Top Social

Life Lessons From A Year Abroad

21 Jun 2015

I didn't take a gap year. I went straight into university because I didn't see much point in taking a year out and because I convinced myself that I already knew what I wanted to do. To me and my unenlightened 18-year-old self, gap years were for people who didn't get the grades they wanted, or who didn't want to go to university at all. I knew exactly where I wanted to go, and I knew exactly what I wanted to study. I thought that going to university would be the only life experience anyone could need... 

I'm not going to say that I regret that decision, because there will be other opportunities to travel, but living in another country this year has really made me realise how much more I need to learn. For that reason, I am so glad that I study French as part of my degree, meaning I had a compulsory year out, and I would encourage anyone and everyone who is studying to do the same if they have the option.

So, what exactly did I learn? What are these great life lessons that I've been going on about above?

1. Talking on the phone isn't actually that bad.
To think I actually freaked out at the thought of phoning my landlord in England. Well, that fear was immediately squashed when I had to phone my French landlady about various problems every single week for the first few months. Bye bye having to write a script whenever I had to phone up customer service/book anything in England!

2. Challenging yourself is good, even when it goes wrong.
Which was certainly the case with a lot of things in France. The whole year was a challenge because I was completely out of my comfort zones in both social situations and academic ones. As someone who gets embarrassed incredibly easily, there were moments when I just refused to do something because I was scared of it going wrong. Over time, however, I started forcing myself to get on with things and to get over any negative consequences quickly.

3. Other cultures may not be for you, but it's still important to learn about them.
I learnt some great lessons in adaptability while I was abroad, because when you have no other choice, you have to learn to make the most of it. You have to put aside negativity towards the bits you don't like and focus on enjoying the bits you do.

4. You need to push yourself in order to find your limits.
This point is very similar to number two. I used to have a bad habit of not pushing myself to my limit because I was scared about getting too stressed. When you have this mentality, you soon realise that playing it safe all the time is not beneficial in the long term, and finding your limits is easier than you think.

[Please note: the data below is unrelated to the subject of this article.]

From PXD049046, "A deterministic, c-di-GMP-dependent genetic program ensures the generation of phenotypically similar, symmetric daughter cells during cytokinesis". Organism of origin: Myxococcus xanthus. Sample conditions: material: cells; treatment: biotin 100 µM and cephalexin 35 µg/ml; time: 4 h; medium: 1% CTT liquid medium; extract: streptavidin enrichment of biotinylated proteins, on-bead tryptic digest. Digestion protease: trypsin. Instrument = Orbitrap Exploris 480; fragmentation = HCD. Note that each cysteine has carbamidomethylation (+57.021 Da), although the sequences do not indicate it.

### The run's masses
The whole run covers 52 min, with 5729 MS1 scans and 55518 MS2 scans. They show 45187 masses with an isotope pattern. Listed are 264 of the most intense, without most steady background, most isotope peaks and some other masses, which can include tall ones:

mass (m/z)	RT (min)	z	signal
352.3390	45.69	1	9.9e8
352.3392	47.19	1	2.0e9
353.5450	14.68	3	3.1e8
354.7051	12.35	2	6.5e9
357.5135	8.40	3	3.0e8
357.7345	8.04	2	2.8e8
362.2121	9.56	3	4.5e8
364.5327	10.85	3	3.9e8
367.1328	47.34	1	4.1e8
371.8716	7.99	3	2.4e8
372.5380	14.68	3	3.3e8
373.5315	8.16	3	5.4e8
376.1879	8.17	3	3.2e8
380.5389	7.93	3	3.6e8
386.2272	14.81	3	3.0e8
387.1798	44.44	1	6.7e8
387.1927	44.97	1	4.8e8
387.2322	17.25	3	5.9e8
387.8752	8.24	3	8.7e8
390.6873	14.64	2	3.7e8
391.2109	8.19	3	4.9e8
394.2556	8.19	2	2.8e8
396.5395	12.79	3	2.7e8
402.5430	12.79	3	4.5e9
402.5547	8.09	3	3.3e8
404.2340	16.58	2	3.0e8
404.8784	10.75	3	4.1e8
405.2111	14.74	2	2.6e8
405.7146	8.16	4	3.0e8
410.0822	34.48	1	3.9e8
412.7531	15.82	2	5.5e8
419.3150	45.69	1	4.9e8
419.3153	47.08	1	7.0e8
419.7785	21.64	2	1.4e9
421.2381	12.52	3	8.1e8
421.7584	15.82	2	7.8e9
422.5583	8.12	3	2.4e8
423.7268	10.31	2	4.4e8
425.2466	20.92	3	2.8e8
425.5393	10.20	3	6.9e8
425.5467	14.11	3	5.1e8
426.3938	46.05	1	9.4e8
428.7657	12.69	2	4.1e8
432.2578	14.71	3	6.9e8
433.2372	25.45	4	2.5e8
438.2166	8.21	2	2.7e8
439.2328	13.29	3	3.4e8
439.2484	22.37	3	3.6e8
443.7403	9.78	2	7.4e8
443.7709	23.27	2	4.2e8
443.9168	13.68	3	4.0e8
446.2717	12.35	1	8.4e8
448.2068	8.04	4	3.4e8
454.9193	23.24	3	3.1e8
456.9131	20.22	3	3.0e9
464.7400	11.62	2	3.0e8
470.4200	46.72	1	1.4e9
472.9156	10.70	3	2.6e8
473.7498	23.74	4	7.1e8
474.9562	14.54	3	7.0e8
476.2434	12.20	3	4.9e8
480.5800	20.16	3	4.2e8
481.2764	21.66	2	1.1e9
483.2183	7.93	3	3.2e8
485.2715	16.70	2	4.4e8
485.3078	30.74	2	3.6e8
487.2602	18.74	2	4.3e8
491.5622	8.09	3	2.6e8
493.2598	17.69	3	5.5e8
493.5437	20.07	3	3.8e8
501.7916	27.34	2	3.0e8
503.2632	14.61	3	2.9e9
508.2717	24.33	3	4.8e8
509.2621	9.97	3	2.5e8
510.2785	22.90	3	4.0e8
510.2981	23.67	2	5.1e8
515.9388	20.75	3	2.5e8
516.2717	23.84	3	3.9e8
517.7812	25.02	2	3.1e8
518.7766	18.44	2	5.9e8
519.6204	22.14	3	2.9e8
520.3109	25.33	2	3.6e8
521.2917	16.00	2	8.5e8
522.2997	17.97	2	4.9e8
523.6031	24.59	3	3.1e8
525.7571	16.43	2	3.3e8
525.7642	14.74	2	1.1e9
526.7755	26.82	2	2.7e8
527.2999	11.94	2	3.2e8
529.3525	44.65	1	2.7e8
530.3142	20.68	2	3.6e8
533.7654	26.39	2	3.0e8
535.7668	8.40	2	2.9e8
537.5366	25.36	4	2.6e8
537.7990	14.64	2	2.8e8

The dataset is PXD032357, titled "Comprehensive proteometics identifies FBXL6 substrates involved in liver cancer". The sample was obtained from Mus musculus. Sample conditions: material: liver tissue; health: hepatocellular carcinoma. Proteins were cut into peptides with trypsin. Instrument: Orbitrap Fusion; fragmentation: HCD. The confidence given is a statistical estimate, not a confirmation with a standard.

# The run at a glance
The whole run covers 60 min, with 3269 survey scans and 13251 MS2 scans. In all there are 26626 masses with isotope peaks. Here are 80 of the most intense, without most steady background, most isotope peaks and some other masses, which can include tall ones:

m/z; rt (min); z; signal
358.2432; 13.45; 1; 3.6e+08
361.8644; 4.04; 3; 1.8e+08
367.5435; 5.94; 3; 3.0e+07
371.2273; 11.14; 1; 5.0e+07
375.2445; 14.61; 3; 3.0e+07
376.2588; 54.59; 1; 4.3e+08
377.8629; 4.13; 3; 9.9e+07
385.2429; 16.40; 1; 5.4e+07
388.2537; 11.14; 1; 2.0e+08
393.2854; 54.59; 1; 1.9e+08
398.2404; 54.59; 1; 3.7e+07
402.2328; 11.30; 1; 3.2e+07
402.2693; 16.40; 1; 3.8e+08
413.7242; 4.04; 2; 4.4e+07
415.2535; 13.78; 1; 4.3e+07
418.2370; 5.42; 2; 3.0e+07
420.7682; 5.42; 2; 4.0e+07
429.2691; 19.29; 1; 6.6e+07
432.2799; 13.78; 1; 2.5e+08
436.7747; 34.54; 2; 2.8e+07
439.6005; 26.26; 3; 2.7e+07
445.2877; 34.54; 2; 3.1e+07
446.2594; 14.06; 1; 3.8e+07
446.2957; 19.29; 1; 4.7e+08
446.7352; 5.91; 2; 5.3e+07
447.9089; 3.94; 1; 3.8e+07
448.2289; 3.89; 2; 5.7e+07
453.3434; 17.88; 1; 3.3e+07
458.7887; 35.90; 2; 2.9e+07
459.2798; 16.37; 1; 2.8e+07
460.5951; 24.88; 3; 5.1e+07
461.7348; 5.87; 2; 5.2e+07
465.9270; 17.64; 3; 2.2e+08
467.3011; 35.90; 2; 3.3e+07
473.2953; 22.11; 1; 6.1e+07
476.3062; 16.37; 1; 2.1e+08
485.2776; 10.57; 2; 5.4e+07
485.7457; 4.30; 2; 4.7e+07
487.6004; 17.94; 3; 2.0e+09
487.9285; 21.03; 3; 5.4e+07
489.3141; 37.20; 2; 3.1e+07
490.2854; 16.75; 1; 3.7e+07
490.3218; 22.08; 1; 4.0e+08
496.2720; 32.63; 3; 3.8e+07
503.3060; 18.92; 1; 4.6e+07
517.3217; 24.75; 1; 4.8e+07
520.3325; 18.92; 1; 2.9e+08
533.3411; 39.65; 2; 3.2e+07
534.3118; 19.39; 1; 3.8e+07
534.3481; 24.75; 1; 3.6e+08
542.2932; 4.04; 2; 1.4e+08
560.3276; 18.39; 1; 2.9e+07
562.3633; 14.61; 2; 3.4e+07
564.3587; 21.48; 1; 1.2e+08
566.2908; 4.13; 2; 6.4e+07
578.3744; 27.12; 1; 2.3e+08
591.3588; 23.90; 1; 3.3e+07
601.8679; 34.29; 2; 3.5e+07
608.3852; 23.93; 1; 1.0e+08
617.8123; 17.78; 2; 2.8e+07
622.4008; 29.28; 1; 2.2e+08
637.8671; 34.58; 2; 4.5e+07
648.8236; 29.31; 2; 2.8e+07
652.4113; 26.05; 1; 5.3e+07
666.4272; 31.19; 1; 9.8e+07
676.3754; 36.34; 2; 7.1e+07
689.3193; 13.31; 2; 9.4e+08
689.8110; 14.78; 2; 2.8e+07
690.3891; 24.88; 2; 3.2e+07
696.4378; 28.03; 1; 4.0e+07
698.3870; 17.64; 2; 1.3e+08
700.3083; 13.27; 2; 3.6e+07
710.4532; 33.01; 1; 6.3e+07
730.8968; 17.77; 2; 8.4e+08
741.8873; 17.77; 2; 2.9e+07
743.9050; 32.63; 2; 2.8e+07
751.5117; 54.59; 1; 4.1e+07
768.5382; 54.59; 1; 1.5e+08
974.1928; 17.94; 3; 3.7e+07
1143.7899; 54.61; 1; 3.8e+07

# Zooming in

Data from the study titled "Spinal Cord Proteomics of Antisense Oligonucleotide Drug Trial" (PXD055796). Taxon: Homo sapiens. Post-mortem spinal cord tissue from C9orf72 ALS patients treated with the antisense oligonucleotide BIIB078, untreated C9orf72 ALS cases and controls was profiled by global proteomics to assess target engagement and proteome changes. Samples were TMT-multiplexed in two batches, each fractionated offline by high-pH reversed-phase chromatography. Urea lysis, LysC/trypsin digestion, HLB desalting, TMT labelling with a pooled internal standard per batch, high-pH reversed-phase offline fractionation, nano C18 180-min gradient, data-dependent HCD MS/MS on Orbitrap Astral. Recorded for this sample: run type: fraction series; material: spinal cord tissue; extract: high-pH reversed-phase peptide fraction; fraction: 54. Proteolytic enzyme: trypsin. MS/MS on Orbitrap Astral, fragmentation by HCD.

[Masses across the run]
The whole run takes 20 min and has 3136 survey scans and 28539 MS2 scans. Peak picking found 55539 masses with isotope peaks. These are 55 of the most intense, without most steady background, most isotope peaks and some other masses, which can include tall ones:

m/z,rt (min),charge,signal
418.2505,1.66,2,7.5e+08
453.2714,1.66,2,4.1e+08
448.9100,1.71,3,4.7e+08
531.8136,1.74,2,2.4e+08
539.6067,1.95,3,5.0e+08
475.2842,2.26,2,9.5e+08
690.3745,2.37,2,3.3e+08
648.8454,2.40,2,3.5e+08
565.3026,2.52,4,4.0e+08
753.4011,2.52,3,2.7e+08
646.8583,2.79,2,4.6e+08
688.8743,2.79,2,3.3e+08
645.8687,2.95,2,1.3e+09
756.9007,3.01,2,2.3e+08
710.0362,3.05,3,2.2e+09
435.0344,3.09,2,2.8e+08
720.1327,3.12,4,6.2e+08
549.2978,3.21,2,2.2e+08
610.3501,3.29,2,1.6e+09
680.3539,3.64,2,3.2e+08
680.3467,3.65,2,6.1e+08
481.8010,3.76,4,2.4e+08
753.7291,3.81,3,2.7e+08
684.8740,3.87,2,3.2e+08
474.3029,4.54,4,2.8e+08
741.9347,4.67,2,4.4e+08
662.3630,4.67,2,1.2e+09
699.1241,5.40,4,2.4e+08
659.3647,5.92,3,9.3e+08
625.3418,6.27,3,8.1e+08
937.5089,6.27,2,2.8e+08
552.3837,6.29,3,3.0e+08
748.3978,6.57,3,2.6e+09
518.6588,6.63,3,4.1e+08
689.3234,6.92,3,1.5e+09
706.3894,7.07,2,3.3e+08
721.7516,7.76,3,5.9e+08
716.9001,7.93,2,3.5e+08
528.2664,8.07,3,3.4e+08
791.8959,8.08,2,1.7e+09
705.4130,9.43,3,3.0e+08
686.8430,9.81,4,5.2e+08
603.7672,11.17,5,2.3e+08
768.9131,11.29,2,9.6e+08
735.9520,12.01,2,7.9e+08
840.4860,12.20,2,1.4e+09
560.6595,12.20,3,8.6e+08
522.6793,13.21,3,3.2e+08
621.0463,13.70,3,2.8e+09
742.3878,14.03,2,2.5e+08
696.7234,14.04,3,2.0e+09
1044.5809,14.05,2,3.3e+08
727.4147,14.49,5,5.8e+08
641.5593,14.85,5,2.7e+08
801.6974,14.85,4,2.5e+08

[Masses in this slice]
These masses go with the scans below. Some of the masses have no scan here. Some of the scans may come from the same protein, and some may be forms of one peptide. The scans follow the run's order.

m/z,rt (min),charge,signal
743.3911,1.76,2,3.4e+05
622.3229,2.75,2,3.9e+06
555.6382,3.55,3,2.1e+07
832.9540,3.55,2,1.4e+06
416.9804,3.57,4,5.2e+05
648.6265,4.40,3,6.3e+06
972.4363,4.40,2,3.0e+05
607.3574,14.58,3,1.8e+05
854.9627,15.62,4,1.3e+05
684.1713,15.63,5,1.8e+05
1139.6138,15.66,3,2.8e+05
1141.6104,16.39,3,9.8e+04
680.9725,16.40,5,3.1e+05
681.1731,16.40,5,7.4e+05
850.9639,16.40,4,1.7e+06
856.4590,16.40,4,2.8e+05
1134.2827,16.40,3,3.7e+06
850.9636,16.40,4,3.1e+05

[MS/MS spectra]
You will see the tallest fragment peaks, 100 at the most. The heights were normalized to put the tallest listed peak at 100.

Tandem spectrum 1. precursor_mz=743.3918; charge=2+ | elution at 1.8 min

5. It's okay to feel like you don't know where you're going in life.
I feel like I've had some kind of a quarter life crisis this year, and after speaking to other friends finishing uni it seems like we're all in the same boat. Some people have a set career path and that's okay. Some people have absolutely no fricking clue, and that's also okay.

6. Friends will come and go.
My first semester was a struggle at times, and I definitely had the full support of some people, but not of others. Some friends are just better at keeping in touch than others, and some are those annoying people who only reply when they're actually in close proximity to you. I used to take this incredibly personally and be (embarrassingly) needy about it until I accepted that most people genuinely just forget. Likewise, I met a tonne of people in France, and a lot of whom I probably won't speak to again. This kind of upset me at first, but at the end of the day those who you've really formed close bonds with will stay a part of your life.

7. Don't waste time wishing you were elsewhere.
I spent the first few weeks back in England just longing to be in France again. I couldn't embrace the positives of being back home, and I'd forgotten everything negative about France. The thing is, it's better to have the experience and the memories to look back on, than to not have been there at all. I'm learning to be content with the memories and move onto the next part of my life.

If any of you have taken a year out or are intending on having a year out, then please let me know about your experience/what you're looking forward to/not looking forward to!
post signature
3 comments on "Life Lessons From A Year Abroad"
  1. Love this! It can be so so easy in life to take easy options and play it safe, your experience in France just shows how important it is to push ourselves to take risks, be brave and do something a little different. I'm the world's biggest scardey cat and I honestly can't imagine myself ever being brave enough to live abroad so hats off to you, and maybe next time something comes along for me that requires me to take a risk, hopefully I'll think of your experience and grab it with both hands. Thanks for sharing your journey with us :) x

  2. Yes! Challenging yourself is so important I think! Best way to move forward! X

    Workout Wear over at-

  3. Exactly, I still have a habit of not pushing myself but this year has encouraged me to do more and proved that it's worth it! I think it was helpful that I had a compulsory year abroad because I didn't have the choice of being too scared and staying in England! Thank you for being there on the journey!! xx


Please feel free to leave a comment, it really makes my day! Imogen x